The White House announced that President Barack Obama will meet with Fed Chair Janet Yellen on Monday.» Read More
Investors should expect more volatility and long-term low interest rates in the post-QE world, Cantor and BGC partners CEO Howard Lutnick said.
Art Cashin of UBS Financial Services says Visa's strength is causing a one-man-band rally for the Dow, which is outperforming major indexes.
John Lekas of Leader Capital isn't sweating the end of quantitative easing. In fact, he's wondering why anyone ever thought it mattered.
What does the replacement of hawkish Federal Reserve bank presidents Charles Plosser and Richard Fisher mean for U.S. policy?
Janet Yellen was speaking at a conference on diversity in the economics profession organized by the Fed and the American Economic Association.
U.S. sovereign bond yields fell on Thursday, with the yield curve steepening.
Former Federal Reserve Chairman Alan Greenspan said under current economic conditions, this asset is a good place to put money reports The Fiscal Times.
Fed Chair Janet Yellen did not comment on monetary policy or the economic outlook in remarks on Thursday prepared for a diversity conference.
Don't worry, be happy. Jim Cramer says these stocks are not affected by the Federal Reserve's announcement to end its bond buying program.
When will the Fed move to raise rates? A widely followed economist said on "Closing Bell" it should happen in about a year.
Changes in the Fed statement Wednesday sent Wall Street into a tizzy with Fed skeptics slamming Janet Yellen. One pro wasn't having it.
Art Cashin of UBS Financial Services says stocks moved in usual fashion going in to and following the Federal Reserve's 2 p.m. ET statement.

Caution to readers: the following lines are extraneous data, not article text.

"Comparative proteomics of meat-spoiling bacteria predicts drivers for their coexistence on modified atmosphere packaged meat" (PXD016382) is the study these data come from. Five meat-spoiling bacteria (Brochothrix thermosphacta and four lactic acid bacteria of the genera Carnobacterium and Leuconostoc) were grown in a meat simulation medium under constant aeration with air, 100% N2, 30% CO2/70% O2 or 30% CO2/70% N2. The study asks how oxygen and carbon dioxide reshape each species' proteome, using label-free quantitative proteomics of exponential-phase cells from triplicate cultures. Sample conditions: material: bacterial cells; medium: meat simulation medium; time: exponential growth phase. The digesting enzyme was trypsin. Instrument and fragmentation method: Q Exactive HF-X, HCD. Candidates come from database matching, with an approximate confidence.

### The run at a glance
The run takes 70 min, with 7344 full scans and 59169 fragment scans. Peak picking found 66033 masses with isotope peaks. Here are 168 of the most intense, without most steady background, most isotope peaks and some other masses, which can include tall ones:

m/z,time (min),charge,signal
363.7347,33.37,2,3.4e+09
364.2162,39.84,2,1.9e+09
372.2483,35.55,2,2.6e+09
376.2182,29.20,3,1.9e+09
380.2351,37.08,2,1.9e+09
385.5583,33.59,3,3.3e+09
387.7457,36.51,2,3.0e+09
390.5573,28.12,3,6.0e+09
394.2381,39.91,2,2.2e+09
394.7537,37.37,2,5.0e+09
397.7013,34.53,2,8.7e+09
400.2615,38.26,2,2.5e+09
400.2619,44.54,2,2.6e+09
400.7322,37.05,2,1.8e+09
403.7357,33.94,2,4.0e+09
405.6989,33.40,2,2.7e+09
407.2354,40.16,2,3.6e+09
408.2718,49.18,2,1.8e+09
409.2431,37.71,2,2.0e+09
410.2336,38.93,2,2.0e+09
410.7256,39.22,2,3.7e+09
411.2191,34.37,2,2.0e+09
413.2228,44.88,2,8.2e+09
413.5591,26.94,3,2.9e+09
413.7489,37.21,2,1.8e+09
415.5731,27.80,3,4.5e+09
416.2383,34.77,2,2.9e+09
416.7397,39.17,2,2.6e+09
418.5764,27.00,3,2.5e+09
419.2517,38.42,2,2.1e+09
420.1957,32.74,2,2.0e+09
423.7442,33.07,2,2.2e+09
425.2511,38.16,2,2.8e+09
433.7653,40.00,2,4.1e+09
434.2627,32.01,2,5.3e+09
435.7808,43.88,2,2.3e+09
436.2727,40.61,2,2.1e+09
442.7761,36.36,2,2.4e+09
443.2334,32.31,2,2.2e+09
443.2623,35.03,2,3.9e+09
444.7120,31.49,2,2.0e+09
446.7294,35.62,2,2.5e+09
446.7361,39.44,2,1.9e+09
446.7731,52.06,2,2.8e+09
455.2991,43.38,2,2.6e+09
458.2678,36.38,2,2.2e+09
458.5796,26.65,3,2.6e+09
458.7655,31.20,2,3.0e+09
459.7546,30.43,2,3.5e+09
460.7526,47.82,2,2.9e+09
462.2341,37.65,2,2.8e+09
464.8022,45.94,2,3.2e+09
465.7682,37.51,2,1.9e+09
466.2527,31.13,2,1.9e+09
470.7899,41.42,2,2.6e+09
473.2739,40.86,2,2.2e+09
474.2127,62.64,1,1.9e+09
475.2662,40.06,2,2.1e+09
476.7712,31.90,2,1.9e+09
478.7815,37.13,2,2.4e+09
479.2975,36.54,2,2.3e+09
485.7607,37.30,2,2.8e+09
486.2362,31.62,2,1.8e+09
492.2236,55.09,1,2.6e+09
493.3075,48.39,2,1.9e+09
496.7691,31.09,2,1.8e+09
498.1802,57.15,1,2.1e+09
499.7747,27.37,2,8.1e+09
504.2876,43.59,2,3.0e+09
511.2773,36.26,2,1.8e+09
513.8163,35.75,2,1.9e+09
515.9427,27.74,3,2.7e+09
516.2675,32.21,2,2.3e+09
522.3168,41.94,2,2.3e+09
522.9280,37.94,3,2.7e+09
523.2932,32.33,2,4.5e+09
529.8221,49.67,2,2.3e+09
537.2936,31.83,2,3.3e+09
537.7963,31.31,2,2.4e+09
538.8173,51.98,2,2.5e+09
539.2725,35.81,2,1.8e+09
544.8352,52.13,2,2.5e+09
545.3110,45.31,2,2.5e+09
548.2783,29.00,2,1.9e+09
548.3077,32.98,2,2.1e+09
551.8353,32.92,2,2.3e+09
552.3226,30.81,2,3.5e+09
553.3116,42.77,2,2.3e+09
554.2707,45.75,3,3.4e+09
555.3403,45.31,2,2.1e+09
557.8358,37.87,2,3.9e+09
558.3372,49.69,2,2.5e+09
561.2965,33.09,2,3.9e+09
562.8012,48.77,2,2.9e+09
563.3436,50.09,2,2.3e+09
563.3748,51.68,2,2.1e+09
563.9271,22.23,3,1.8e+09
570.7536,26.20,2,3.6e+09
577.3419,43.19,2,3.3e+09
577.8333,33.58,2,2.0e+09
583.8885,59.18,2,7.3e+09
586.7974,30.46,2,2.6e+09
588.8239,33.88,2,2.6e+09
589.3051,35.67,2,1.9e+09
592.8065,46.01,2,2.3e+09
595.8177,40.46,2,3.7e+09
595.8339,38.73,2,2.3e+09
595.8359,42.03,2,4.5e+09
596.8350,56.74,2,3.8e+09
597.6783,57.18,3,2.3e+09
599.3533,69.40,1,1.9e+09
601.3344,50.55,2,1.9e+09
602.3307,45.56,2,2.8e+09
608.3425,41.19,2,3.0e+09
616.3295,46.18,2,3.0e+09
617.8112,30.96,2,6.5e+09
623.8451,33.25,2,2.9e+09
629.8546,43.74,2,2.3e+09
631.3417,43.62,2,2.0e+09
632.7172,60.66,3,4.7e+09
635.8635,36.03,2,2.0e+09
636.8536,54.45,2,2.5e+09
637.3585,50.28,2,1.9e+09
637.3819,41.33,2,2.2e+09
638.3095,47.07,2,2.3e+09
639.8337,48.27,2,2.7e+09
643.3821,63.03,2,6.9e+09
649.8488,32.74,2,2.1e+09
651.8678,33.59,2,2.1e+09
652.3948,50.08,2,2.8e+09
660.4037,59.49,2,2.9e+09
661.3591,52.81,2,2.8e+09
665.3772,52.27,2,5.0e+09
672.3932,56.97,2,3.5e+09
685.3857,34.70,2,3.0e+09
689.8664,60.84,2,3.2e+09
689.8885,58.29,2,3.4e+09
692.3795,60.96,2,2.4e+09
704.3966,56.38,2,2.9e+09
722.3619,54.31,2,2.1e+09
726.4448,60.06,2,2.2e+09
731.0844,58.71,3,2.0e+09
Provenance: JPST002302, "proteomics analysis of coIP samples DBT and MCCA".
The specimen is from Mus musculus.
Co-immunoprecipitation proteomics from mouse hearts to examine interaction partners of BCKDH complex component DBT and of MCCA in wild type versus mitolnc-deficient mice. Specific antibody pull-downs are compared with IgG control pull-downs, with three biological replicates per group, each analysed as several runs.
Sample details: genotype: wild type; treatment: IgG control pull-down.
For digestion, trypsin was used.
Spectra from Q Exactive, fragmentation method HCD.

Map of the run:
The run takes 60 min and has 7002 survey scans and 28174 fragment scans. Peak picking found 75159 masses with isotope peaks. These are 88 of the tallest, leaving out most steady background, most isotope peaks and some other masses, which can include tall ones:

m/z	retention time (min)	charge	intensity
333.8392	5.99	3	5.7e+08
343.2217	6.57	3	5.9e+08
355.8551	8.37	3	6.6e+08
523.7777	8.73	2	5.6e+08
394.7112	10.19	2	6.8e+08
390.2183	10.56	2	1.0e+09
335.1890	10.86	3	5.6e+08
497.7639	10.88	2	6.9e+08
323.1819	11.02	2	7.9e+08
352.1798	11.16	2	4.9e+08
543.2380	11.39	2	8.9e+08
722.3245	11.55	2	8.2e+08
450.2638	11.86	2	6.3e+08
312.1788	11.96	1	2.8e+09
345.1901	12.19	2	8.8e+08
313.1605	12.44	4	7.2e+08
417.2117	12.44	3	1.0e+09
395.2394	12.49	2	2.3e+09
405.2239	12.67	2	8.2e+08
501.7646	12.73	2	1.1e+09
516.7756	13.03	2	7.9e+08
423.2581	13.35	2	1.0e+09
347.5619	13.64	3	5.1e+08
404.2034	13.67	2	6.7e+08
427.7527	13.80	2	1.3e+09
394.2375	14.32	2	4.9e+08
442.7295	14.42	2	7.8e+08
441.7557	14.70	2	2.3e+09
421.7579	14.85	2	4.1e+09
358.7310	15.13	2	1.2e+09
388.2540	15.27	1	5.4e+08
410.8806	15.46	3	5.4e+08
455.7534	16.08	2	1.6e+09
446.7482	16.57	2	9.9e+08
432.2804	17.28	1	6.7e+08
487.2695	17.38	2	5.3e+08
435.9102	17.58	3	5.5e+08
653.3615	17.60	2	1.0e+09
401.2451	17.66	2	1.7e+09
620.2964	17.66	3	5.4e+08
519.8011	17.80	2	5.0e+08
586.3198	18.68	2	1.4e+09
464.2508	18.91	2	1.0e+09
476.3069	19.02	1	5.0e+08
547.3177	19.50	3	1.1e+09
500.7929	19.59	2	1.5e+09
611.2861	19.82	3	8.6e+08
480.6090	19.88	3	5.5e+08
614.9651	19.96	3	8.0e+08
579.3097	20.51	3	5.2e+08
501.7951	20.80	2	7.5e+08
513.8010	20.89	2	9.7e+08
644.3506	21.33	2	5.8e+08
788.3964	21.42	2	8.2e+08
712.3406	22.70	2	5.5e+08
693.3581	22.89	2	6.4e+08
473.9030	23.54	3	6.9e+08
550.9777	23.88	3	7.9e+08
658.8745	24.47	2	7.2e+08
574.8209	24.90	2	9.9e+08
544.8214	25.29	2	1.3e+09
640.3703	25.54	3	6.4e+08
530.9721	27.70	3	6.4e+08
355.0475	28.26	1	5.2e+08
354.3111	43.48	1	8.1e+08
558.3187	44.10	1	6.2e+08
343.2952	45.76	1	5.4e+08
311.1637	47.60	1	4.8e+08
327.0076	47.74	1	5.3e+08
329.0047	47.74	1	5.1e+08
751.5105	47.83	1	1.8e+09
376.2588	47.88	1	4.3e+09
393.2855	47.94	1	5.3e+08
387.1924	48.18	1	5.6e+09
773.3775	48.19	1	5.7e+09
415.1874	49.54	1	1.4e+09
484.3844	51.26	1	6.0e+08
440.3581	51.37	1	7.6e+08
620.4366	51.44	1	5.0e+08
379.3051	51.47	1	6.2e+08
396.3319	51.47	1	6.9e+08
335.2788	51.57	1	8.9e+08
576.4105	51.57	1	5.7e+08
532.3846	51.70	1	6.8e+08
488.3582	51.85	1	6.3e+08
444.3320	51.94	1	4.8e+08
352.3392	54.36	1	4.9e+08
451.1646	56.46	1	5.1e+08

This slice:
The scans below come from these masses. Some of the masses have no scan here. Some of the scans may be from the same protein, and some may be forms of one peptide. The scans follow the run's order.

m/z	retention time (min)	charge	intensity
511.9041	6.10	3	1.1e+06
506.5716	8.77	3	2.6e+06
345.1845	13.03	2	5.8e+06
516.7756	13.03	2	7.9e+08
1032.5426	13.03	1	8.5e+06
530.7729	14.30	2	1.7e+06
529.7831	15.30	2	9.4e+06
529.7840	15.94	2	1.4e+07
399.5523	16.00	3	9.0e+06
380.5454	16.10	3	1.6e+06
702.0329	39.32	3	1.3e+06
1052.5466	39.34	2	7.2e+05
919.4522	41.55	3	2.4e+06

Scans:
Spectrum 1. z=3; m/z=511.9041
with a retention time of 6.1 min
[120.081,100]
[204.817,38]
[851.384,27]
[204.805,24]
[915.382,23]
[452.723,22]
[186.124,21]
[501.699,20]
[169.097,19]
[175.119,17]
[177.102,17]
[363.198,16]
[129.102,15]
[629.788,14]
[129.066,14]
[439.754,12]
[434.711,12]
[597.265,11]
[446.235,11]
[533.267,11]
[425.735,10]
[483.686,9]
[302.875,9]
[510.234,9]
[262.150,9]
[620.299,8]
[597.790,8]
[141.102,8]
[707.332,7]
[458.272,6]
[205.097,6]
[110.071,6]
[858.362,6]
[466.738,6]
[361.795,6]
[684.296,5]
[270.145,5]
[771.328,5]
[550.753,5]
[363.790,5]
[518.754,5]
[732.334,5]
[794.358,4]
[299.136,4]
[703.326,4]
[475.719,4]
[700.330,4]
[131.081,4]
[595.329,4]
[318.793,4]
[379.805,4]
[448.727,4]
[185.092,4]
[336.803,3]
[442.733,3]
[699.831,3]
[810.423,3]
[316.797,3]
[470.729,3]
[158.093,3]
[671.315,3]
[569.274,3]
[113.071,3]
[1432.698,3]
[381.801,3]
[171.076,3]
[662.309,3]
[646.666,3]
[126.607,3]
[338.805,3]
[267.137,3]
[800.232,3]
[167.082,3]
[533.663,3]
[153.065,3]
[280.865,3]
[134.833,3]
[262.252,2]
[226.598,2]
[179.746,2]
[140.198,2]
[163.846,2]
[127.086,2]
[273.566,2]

Stocks weakened and bonds sold off after the Fed surprised Wall Street with a slightly more hawkish tone that suggested it may be more aggressive with rate hikes.
Investors should focus on the Fed's rate destination over when those hikes will occur, Pimco's Scott Mather told CNBC.
Ron Insana disagrees with the Fed's assessment on inflation. Here's why.
This is a comparison of today's FOMC statement with the one issued after the Fed's previous policy-making meeting on September 17.
The Fed ended its quantitative easing program on Wednesday, and if there's any humor in such a thing, the world of 'Finance Twitter' found it.
The Fed ended QE3 on Wednesday, calling time on a program that once bought $85 billion a month in mortgage bonds and Treasurys.
The central bank had been buying Treasurys and mortgage-backed securities as part of a program that swelled its balance sheet past $4.5 trillion.
While Wall Street certainly expects the Fed to announce the historic final taper on Wednesday, the real action for investors may lie in the fine print.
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